Opening its doors to the public once more, the Translating Identity Conference (TIC) explores a wide array of topics in discourses regarding gender and transgender identities, expressions, communities, and intersections. The largest conference of its kind in New England, TIC is a free conference that seeks to reach not only the University of Vermont & Burlington community, but the nation as a whole.
A one-day event, TIC has numerous sessions to choose from at any time, ranging from healthcare to law to education, that are directed towards people at all levels of inclusion in the trans and allied communities. This conference is designed to be a safe space for everyone to come, learn, and enjoy themselves!
This conference is open to the national public, but space is limited. Registration is OPEN. See available ticketing options at tickets.uvm.edu.
Meet CeCe McDonald, TIC’s 2018 Keynote Speaker.
CeCe McDonald is a transgender prison-reform activist who was sentenced to 41 months in prison for manslaughter after a racist and transphobic attack against her turned deadly. In 2011 McDonald and two friends were walking past a Minneapolis bar when they encountered a drunken group outside. Seeing McDonald and her friends, the group began taunting them with racial, homophobic and transphobic slurs. After taking a stance that their hate speech would not be tolerated, McDonald was assaulted with a shattered drinking glass across the face. The attack perforated her cheek and lacerated her salivary gland. McDonald defended herself against a second assailant with fabric shears, which was the only weapon she had, and the assailant died.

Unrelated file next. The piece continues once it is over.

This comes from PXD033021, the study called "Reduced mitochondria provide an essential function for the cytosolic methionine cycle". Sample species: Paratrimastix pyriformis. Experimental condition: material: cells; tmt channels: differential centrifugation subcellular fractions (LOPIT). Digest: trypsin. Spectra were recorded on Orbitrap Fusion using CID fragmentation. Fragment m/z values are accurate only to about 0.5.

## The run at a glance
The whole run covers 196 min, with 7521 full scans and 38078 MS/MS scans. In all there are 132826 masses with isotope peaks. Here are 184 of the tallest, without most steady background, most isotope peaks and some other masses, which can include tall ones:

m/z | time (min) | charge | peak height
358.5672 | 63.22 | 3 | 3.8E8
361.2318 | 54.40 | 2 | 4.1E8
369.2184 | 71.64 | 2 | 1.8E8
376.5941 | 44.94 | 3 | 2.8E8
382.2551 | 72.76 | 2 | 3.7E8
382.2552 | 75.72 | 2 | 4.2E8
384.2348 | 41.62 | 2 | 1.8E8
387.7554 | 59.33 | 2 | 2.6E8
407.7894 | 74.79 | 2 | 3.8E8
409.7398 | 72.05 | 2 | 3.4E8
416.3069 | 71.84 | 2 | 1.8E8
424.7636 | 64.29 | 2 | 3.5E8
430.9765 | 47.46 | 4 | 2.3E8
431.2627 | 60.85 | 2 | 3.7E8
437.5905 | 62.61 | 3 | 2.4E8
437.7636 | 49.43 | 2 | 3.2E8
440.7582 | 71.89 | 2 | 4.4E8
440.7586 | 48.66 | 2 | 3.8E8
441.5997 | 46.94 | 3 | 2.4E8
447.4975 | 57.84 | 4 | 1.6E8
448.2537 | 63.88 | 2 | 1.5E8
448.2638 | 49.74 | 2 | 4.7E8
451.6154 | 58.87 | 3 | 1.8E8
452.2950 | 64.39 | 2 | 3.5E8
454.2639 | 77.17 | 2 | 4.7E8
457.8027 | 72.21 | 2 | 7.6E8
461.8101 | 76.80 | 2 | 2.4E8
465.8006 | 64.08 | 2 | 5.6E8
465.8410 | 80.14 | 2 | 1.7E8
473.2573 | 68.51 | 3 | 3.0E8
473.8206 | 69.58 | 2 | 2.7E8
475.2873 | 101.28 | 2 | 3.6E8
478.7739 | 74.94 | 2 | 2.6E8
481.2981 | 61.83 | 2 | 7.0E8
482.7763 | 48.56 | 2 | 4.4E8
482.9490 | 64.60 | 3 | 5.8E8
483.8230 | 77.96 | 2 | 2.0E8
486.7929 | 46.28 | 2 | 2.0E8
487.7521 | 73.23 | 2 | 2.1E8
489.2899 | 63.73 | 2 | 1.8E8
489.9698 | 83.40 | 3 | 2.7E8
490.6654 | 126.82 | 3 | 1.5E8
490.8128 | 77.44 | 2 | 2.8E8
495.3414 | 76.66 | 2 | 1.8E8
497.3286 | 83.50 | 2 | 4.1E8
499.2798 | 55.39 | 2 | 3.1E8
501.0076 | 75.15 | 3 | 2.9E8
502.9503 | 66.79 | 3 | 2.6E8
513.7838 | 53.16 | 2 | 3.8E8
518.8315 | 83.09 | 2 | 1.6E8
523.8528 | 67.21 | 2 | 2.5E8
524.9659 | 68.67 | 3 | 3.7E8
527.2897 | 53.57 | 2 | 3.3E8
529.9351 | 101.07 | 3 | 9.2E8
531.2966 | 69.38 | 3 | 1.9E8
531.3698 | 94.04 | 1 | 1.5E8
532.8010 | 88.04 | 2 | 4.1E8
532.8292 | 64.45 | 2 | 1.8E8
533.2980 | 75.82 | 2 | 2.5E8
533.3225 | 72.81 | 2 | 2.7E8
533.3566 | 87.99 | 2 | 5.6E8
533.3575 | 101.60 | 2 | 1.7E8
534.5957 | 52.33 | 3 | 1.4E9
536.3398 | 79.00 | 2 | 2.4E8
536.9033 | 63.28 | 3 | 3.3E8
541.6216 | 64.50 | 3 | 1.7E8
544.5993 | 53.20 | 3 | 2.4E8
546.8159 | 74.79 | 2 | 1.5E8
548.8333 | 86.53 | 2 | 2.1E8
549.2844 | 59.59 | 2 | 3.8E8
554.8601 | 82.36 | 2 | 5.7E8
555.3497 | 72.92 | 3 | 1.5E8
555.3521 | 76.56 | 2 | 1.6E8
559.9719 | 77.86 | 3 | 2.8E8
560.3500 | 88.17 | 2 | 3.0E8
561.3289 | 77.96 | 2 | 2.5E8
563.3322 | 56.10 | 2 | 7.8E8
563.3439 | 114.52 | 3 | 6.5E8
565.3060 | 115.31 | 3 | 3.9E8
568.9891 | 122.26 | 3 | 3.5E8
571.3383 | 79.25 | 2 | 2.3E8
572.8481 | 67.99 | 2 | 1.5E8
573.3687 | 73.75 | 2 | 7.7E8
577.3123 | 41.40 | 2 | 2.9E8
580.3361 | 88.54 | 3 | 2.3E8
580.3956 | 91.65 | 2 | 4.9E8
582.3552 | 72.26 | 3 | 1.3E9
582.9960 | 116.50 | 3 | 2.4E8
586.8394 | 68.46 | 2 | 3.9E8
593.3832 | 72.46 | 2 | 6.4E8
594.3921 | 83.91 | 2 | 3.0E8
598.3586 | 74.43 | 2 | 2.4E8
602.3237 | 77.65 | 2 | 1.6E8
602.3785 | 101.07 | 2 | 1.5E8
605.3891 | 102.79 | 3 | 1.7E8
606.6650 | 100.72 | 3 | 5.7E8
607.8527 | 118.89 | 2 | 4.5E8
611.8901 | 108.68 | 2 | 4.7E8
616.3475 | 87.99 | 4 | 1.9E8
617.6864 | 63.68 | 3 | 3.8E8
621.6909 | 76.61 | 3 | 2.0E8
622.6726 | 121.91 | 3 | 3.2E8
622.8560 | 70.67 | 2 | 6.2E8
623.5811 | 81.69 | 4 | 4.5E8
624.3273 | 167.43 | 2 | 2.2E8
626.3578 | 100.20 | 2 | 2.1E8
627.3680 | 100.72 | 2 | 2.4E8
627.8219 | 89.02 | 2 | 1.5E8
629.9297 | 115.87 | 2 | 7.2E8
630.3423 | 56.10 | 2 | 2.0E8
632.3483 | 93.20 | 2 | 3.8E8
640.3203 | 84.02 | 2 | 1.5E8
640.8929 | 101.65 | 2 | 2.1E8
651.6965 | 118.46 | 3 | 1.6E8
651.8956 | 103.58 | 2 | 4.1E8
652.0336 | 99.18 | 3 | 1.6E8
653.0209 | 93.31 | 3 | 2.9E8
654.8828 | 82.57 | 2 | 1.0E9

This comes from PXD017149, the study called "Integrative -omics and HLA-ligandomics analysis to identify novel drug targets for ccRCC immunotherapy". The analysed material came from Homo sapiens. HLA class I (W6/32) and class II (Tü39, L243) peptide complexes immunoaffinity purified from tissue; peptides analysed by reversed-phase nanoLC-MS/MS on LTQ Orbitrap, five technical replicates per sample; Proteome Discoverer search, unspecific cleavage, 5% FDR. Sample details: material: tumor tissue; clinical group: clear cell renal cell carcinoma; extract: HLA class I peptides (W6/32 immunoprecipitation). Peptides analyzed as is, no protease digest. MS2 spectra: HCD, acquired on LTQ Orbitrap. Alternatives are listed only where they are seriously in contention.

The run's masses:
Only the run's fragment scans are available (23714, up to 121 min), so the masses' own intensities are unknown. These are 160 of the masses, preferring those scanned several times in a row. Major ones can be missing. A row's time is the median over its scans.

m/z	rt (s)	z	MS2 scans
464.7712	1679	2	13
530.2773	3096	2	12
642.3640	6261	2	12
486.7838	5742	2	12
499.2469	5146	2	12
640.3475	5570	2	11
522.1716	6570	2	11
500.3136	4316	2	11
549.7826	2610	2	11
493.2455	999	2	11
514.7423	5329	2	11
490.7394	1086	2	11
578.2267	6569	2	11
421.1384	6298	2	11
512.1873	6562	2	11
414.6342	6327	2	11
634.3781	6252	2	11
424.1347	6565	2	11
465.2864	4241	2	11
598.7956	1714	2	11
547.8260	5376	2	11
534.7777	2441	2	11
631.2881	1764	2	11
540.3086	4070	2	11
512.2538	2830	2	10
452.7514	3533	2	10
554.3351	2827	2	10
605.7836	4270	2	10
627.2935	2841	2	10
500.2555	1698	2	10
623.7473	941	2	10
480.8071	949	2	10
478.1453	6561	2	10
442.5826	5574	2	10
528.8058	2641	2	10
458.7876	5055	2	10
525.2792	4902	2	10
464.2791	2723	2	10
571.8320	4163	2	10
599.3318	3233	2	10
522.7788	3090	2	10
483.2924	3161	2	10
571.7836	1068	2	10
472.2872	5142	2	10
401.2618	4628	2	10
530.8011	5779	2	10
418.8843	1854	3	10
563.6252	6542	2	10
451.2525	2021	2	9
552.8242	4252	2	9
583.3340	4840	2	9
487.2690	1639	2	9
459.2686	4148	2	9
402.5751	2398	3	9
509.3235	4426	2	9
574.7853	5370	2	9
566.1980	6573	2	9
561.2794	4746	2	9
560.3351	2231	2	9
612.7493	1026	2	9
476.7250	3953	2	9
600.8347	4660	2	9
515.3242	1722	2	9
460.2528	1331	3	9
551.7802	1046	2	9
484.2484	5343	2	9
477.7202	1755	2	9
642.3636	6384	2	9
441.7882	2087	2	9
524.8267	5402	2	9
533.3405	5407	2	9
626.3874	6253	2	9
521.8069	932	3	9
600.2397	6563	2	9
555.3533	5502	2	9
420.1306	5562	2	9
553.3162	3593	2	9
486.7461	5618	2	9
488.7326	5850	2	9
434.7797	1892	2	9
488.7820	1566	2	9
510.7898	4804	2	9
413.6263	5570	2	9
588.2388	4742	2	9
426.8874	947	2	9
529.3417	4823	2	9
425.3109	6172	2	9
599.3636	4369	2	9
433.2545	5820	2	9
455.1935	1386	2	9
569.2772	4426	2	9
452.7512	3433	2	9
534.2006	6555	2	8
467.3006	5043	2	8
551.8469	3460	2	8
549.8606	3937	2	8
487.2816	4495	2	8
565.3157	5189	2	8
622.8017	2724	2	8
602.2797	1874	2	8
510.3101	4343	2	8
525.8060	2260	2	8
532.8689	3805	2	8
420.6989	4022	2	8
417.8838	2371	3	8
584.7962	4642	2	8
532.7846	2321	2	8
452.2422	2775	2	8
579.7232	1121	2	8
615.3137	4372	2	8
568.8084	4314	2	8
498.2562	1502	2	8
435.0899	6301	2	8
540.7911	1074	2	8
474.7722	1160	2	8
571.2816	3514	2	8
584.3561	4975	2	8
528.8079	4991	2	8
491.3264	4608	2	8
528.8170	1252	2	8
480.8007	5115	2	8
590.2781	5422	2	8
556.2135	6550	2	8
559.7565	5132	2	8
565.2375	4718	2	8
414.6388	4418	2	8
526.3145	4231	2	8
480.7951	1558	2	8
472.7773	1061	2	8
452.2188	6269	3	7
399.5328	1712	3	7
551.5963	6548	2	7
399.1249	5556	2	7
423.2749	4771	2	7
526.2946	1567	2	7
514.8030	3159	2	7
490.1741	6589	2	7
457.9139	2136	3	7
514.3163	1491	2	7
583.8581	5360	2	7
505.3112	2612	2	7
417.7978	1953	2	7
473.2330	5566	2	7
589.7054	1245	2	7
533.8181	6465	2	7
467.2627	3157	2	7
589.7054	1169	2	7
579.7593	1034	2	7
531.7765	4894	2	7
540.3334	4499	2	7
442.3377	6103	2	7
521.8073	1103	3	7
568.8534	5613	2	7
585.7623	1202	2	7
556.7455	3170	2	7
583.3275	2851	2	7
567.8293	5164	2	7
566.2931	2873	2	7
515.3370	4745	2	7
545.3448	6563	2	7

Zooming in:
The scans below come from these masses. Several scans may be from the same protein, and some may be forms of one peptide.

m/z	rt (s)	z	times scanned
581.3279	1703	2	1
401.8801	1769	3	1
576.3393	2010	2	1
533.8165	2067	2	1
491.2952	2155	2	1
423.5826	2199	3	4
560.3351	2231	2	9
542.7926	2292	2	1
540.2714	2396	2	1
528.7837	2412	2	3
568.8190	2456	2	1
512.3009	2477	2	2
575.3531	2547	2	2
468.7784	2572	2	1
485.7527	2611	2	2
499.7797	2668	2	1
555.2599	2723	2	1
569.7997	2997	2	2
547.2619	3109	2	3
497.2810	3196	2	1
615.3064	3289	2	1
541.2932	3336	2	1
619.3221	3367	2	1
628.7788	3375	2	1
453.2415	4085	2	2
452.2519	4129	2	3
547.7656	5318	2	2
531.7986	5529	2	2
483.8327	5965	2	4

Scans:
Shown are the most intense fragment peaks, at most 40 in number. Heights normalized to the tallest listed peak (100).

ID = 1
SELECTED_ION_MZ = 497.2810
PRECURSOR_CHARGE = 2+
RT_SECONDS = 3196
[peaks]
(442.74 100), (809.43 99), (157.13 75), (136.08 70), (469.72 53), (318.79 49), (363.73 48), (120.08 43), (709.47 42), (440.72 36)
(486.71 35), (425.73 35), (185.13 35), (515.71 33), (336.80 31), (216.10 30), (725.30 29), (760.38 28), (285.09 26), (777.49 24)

After this incident, CeCe was arrested and imprisoned after using deadly force to protect herself from the group of people who attacked her on the streets. After two months in prison, she finally received care for her wounds.
Experiencing the inhumane treatment of prisoners firsthand, McDonald began speaking out against the criminal justice system. “Prisons aren’t safe for anyone, and that’s the key issue,” she said. For McDonald, the issue of safety included her status as a transgender female in a men’s prison. Transgender prisoners were assigned to prisons based on their sex at birth rather than their gender identity. The penal system frequently placed them in solitary confinement—a psychologically debilitating isolation—purportedly for the safety of the individual.
The experience served to strengthen McDonald’s character and establish her resolve to become a transgender leader. Television’s “Orange is the New Black” star, Laverne Cox is currently producing a documentary about CeCe’s wrongful imprisonment in a men’s facility (when she identifies as female) entitled,“Free CeCe,” a documentary about her experiences, focused on the issue of violence against trans women of color. CeCe McDonald was released in January 2014 after serving 19 months. She has also been included as part of Advocate’s annual “40 under 40” list (2014). Her case has helped bring attention to the violence and discrimination faced by transgender women of color.